While many tech companies have been vocal about their disdain for the Stop Online Piracy Act (SOPA) — a bill that is making the rounds on Capitol Hill and that could lead to unforeseen censorship on the web if passed — others like Microsoft and Apple have been mum on the subject.
Microsoft released a new study today that quantifies the unfair advantage that manufacturers in emerging countries get by pirating software. The study says that companies that steal information technology software get a $2.9 billion competitive advantage over companies that pay for their software.
Founders of popular file-sharing website The Pirate Bay are launching a new file-hosting service called BayFiles, reports TorrentFreak.
The makers of action movie The Expendables have dropped an incredible lawsuit they had brought against more than 23,000 BitTorrent users who had allegedly downloaded the film illegally, according to TorrentFreak.
Piracy of Fox TV shows is on the rise just one week after the television studio decided to delay all new programming on the web by eight days, reports Torrent Freak.
Movieclips on Tuesday announced that it had raised a $7 million round of funding and partnered with YouTube to bring its 20,000 HD movie clips to a much bigger audience.
Guest Post Chinese internet company Xunlei Limited last week announced the postponement of its initial public offering and Nasdaq listing, citing adverse stock market conditions. The company had intended to raise up to $140 million to expand what many regard as a haven for copyright infringement that would be illegal if operated inside the United States.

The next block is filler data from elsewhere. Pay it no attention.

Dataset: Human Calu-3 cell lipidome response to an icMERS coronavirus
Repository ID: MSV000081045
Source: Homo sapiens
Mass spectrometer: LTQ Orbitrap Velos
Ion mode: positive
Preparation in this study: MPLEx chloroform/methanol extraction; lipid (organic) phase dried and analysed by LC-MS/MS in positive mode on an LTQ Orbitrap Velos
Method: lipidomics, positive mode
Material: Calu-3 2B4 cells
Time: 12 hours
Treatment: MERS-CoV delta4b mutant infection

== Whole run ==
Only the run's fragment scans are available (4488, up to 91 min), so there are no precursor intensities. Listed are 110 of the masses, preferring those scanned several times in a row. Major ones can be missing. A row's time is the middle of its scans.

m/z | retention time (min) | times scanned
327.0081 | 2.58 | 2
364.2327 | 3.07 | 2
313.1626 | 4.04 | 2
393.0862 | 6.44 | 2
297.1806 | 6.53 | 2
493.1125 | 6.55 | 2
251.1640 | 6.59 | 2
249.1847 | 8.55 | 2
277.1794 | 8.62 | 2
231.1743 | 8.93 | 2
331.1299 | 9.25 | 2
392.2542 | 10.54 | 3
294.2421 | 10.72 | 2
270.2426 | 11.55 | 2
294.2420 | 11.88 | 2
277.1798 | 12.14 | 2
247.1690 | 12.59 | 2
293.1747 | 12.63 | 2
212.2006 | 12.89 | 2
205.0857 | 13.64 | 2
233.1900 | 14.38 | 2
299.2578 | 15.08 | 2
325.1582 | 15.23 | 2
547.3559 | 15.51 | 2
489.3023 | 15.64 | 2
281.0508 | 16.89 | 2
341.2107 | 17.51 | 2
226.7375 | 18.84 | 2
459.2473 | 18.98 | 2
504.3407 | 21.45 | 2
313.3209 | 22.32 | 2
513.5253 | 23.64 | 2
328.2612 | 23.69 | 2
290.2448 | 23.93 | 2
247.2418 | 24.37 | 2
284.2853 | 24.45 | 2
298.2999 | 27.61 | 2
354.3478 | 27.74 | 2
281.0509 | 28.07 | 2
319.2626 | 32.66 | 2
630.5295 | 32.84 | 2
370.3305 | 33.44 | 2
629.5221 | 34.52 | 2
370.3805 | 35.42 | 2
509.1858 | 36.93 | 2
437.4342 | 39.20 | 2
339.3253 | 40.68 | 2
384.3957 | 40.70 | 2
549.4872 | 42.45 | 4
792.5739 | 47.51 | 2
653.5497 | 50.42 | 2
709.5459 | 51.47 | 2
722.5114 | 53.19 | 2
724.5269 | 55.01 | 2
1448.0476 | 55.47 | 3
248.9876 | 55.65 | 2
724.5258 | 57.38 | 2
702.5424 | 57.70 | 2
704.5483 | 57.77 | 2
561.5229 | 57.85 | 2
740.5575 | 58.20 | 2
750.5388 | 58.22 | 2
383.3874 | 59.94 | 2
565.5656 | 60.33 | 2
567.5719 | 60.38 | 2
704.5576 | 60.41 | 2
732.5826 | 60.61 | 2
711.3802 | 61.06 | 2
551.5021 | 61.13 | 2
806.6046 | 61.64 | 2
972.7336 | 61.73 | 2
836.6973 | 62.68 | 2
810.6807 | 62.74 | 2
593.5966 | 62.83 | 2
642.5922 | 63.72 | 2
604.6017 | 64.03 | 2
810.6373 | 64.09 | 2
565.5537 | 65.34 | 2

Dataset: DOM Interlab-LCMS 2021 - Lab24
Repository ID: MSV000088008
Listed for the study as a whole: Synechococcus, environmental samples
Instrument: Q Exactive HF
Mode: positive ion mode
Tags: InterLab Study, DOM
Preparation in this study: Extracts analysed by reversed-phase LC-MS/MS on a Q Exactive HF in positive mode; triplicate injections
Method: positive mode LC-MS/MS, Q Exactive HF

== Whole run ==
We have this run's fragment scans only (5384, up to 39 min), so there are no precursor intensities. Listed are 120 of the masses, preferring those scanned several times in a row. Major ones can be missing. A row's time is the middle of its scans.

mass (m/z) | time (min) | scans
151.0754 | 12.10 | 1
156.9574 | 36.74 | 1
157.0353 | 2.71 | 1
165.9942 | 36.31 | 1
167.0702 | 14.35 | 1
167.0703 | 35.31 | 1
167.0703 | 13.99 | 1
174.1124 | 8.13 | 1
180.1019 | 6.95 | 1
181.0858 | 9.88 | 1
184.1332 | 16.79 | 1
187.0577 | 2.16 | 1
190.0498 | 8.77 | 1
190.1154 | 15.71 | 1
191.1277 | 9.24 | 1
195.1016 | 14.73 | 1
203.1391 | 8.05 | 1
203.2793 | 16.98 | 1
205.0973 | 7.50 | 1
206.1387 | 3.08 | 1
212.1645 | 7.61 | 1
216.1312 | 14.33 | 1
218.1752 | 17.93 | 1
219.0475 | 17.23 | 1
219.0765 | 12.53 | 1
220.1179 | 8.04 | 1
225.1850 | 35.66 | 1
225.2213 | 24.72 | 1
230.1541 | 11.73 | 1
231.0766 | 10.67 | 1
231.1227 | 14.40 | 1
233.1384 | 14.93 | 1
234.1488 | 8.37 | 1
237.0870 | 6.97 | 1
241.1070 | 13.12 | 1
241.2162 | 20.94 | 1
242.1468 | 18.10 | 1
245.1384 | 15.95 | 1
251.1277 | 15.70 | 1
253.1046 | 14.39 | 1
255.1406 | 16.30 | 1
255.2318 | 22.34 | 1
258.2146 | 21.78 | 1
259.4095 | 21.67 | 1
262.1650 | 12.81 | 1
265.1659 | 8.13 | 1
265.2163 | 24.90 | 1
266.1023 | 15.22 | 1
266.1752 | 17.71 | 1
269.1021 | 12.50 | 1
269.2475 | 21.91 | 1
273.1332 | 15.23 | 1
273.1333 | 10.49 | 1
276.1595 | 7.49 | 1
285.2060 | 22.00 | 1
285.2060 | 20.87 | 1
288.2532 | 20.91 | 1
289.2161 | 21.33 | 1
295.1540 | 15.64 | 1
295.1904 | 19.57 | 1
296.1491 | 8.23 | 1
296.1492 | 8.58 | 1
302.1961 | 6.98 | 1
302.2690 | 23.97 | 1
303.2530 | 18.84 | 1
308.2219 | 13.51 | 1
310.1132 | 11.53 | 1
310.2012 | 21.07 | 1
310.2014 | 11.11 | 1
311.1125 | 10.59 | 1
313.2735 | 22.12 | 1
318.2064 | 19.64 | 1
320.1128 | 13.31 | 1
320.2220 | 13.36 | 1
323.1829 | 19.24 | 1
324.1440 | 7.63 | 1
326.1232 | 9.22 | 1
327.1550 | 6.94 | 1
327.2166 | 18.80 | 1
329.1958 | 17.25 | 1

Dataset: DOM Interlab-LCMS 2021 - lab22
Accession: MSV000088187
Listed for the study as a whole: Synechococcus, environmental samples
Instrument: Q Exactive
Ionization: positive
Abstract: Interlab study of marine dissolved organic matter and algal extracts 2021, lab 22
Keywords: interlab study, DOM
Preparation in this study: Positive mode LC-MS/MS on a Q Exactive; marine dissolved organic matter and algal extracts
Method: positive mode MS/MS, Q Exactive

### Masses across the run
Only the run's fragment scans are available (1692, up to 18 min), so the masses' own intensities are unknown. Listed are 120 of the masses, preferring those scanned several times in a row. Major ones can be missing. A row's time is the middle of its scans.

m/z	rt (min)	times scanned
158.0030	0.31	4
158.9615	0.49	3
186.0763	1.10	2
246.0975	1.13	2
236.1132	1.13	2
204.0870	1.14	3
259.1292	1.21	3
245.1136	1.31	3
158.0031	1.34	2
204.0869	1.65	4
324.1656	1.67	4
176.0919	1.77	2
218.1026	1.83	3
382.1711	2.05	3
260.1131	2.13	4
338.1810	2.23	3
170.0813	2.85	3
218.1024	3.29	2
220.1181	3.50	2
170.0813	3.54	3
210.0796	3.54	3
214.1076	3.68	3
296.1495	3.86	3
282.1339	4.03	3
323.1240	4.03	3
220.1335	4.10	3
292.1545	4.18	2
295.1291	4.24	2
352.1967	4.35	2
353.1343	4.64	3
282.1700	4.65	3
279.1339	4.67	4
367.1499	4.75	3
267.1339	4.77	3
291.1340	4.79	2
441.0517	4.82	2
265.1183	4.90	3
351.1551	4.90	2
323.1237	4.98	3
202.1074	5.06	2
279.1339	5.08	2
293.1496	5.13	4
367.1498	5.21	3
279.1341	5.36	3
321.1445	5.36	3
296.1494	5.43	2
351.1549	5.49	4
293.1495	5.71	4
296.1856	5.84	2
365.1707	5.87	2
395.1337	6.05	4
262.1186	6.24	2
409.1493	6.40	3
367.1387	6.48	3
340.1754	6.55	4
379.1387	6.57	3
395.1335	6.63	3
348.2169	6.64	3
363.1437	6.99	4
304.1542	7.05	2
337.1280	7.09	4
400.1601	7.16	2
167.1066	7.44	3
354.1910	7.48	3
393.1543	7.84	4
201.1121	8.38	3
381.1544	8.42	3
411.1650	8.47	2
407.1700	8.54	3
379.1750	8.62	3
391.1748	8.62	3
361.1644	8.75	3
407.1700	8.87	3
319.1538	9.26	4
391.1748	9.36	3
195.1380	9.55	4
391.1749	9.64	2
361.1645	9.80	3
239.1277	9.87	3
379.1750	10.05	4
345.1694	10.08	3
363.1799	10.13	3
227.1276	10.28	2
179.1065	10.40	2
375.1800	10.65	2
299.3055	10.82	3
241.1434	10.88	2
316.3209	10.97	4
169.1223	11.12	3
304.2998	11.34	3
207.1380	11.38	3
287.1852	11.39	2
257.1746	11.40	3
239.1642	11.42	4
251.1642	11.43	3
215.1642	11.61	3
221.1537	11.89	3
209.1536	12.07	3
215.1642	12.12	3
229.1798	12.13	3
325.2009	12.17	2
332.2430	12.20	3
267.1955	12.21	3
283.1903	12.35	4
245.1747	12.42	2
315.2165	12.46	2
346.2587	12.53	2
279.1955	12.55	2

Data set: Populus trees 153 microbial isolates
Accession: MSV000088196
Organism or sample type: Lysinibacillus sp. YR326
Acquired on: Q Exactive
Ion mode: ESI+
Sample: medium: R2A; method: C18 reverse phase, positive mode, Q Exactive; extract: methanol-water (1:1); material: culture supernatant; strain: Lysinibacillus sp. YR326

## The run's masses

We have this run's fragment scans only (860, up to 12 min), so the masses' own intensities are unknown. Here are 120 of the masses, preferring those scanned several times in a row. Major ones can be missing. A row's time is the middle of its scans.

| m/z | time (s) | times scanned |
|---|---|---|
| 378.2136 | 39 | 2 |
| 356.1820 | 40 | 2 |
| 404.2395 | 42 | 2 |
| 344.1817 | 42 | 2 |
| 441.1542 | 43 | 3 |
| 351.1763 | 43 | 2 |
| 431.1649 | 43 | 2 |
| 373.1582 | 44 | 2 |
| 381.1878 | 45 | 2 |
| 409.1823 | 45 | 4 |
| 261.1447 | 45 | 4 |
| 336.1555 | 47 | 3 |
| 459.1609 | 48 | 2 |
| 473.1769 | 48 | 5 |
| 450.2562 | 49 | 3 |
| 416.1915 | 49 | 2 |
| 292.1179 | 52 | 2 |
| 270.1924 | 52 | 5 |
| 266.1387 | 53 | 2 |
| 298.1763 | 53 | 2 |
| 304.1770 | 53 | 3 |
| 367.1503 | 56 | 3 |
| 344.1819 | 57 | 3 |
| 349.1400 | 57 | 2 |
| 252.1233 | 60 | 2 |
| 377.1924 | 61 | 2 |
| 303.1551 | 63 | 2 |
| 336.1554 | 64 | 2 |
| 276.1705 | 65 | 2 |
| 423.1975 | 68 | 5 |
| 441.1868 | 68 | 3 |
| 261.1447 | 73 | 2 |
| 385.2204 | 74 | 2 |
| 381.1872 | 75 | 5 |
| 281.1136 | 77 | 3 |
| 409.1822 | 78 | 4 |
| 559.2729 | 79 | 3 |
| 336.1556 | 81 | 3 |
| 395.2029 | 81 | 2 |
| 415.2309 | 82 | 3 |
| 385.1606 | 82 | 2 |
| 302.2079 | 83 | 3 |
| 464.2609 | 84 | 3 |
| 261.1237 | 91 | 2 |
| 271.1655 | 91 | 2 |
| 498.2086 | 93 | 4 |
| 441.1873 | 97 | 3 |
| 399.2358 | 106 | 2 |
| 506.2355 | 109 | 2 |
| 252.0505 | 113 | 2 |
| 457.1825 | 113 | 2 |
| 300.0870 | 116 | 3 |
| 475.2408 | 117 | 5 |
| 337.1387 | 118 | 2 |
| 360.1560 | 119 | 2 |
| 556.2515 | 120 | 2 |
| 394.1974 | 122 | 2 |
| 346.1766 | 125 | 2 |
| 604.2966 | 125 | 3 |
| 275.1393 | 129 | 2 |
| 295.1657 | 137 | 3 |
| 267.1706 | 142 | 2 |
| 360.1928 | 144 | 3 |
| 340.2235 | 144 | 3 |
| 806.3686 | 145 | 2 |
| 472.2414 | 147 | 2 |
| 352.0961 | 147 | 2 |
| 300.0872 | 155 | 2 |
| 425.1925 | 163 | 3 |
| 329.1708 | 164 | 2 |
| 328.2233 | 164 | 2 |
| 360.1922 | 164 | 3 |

Ever wonder what the gaming world would be like without pirates?
A group of major Internet service providers on Thursday declared they would take a larger role in fighting against the piracy of movies, music, and television shows. The ISPs include AT&T, Verizon, Comcast, Time Warner Cable, and Cablevision.
Canv.as, an online image-sharing website created by 4chan founder Christopher Poole, has raised $3 million from Union Square Ventures, the company announced today.
Sony shut down its Playstation Network after a new custom firmware version for the console let users download games and content with a fake credit card number, according to a moderator from Playstation fan-site PSX-Scene.
Most film makers aren’t encouraging digital pirates to illegally copy their works. But Lloyd Kaufman (pictured above) isn’t your usual film maker. The controversial movie maker has been making low-budget, exceedingly gory, vomit-filled and highly sexualized horror movies since the 1970s under the Troma Entertainment brand.
It’s no surprise that video is the most popular type of content shared on the controversial peer-to-peer protocol BitTorrent – according to one report, at the height of its popularity each episode of the TV show Heroes was downloaded five million times over the network – but the number of digital books and magazines that are available as ‘torrents’ is growing fast as well.
Piracy doesn’t pay. That’s a lesson for SAP. Oracle has won a $1.3 billion jury verdict against SAP, the world’s largest maker of business software, in a copyright infringement lawsuit.
A lot of people complained about the iPad’s closed-off software. But no one did anything about it — until now, apparently.